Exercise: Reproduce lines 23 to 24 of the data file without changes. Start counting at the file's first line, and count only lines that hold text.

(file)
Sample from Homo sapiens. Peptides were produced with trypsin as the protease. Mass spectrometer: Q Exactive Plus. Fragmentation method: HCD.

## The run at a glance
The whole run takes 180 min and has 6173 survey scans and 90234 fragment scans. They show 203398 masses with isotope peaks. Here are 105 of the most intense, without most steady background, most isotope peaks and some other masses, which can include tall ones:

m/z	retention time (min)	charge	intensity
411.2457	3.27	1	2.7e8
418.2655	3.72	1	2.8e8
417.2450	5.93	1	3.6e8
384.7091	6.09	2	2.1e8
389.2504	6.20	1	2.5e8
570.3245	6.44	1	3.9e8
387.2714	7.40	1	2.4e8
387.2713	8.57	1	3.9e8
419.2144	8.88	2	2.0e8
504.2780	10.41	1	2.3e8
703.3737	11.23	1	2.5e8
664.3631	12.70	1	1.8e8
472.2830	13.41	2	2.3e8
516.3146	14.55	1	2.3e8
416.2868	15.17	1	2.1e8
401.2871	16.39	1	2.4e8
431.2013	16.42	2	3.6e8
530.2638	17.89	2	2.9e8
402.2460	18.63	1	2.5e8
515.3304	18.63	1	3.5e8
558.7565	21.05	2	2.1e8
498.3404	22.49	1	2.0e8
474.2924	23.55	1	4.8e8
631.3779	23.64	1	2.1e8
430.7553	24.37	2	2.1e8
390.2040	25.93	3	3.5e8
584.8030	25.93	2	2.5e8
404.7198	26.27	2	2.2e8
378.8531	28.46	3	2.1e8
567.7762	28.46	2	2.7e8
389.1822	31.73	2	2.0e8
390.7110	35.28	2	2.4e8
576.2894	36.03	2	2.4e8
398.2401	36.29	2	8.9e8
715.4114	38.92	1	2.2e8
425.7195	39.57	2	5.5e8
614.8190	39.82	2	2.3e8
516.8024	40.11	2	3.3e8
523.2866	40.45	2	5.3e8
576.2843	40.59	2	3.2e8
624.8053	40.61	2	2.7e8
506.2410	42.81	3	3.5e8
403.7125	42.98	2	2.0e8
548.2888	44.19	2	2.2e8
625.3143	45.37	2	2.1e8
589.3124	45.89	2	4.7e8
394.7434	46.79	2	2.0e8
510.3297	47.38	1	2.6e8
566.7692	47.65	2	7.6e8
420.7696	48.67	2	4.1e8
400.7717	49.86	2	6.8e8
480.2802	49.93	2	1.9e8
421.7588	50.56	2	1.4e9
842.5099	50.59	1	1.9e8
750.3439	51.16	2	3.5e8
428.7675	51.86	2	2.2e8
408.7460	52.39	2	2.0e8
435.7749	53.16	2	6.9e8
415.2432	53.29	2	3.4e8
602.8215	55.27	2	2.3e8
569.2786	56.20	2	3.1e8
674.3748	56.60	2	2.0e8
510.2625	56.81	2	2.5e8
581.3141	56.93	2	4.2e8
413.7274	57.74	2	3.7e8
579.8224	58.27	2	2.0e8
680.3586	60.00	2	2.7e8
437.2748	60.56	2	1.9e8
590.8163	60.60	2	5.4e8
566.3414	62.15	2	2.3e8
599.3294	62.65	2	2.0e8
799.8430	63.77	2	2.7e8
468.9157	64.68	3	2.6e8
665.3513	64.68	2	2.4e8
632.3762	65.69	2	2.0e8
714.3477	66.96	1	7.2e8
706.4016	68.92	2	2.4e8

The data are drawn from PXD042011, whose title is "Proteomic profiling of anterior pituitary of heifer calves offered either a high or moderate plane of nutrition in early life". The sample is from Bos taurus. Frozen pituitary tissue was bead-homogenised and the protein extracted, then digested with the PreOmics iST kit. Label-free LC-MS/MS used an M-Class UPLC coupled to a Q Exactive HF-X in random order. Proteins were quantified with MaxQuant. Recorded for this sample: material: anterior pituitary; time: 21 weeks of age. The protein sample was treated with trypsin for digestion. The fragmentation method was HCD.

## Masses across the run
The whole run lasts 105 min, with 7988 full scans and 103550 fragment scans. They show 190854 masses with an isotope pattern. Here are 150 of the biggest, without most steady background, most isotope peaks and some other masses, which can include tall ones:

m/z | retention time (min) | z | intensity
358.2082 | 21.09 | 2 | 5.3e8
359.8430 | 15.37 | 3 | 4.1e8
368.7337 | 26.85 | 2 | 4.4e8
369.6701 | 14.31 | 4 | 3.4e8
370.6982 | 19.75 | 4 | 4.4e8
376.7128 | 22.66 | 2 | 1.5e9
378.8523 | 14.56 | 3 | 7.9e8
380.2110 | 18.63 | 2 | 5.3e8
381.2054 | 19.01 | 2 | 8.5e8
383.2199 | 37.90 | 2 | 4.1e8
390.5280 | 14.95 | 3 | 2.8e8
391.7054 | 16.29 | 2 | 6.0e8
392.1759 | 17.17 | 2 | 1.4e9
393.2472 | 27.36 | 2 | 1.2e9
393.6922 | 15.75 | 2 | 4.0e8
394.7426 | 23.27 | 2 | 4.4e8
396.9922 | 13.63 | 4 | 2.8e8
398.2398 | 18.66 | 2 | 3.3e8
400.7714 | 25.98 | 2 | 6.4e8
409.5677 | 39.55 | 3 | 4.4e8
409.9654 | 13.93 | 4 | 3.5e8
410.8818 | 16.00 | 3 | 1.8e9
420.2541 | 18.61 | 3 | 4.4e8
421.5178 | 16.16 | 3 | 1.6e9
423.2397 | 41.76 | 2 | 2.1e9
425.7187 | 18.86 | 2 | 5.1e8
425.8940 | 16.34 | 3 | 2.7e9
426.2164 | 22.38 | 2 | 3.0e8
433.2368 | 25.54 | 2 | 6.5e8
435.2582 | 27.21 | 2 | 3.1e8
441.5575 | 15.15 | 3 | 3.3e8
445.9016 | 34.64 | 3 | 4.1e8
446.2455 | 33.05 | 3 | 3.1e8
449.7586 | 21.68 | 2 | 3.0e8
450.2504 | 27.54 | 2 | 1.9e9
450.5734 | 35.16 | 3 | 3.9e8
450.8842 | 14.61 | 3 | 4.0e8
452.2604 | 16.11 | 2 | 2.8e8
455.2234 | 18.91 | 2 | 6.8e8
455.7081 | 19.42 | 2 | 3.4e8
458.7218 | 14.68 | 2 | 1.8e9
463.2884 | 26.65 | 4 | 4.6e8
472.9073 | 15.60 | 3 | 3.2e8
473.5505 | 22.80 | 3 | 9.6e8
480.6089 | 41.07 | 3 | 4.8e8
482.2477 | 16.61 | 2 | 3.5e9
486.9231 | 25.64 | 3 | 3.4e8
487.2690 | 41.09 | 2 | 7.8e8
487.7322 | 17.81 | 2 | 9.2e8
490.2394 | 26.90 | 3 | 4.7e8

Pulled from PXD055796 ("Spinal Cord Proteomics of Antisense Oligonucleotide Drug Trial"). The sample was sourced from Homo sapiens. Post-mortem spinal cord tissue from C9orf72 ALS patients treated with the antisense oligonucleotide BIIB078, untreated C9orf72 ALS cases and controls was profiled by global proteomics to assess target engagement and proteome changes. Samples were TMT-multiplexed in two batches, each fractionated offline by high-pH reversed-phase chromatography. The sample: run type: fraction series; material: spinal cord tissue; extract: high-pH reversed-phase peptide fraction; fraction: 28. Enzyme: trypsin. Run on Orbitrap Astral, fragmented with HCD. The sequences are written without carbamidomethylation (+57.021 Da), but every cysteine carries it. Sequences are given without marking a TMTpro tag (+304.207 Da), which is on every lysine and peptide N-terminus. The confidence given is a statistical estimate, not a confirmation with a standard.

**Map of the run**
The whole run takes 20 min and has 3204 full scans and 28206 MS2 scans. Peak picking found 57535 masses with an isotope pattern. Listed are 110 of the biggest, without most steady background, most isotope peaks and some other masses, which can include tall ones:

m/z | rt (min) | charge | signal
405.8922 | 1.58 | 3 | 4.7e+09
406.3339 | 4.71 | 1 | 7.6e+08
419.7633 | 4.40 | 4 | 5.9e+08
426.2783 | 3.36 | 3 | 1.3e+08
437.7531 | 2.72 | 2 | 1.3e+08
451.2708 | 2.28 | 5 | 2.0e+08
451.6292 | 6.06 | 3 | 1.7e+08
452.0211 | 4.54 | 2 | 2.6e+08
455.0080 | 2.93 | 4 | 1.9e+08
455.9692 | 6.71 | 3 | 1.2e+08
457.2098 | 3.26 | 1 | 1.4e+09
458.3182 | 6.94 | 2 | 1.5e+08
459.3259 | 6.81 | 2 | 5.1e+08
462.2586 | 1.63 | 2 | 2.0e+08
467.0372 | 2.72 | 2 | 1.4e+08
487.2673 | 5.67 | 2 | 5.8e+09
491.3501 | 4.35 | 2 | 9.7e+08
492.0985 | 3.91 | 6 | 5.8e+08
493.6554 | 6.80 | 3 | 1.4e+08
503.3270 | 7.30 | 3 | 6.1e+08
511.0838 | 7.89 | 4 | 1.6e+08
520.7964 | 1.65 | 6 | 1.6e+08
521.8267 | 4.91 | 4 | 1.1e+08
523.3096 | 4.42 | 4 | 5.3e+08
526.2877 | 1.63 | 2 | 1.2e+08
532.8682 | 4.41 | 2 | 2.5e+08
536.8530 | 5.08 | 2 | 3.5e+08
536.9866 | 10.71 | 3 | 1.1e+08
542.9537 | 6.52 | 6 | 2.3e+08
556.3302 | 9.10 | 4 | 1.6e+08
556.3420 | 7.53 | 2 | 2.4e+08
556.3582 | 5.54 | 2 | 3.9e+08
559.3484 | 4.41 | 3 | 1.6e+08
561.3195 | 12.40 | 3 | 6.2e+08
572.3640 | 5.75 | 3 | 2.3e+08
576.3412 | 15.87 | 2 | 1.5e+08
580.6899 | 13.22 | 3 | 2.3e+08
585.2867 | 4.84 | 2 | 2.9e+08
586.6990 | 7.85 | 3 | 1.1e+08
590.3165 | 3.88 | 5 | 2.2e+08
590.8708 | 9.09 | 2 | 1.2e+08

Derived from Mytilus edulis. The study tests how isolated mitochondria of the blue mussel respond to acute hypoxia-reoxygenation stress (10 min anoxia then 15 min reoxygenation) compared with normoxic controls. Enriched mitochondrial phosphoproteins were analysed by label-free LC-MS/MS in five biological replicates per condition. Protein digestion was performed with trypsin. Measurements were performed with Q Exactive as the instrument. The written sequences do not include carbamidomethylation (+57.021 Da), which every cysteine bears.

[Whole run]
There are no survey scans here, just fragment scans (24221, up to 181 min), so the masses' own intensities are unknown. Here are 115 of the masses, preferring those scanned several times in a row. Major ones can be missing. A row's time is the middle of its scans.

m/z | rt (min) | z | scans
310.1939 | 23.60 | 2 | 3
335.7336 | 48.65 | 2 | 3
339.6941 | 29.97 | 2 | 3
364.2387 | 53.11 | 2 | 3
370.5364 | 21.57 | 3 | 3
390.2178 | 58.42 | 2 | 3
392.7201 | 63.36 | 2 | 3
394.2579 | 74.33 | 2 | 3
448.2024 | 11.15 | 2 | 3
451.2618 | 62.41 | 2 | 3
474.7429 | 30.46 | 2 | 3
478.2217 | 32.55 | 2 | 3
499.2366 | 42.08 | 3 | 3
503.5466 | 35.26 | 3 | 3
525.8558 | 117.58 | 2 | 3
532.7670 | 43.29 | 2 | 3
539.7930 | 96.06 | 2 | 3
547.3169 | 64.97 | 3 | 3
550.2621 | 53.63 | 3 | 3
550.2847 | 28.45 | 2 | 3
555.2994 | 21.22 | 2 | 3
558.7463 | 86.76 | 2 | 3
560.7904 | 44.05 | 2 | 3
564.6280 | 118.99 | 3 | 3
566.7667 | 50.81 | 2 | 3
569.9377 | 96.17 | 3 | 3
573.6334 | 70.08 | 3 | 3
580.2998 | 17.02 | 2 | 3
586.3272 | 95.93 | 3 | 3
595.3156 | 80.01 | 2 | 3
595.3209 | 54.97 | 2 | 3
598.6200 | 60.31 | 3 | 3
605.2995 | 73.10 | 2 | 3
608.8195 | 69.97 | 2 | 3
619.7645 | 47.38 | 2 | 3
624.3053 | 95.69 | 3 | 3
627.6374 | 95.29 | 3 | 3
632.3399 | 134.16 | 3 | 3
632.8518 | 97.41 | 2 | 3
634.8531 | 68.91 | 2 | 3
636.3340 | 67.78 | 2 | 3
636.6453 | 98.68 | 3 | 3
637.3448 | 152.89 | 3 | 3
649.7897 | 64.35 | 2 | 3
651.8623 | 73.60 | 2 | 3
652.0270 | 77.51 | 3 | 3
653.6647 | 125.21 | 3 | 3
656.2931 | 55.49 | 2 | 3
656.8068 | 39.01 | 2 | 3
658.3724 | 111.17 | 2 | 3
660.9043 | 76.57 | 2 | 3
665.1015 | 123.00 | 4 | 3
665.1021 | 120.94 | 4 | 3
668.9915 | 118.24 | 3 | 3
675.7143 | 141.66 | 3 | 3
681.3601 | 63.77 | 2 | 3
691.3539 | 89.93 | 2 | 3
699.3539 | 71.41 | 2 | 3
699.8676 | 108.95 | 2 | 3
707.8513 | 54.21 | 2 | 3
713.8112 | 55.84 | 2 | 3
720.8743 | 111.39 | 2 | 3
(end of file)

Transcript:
402.2460	18.63	1	2.5e8
515.3304	18.63	1	3.5e8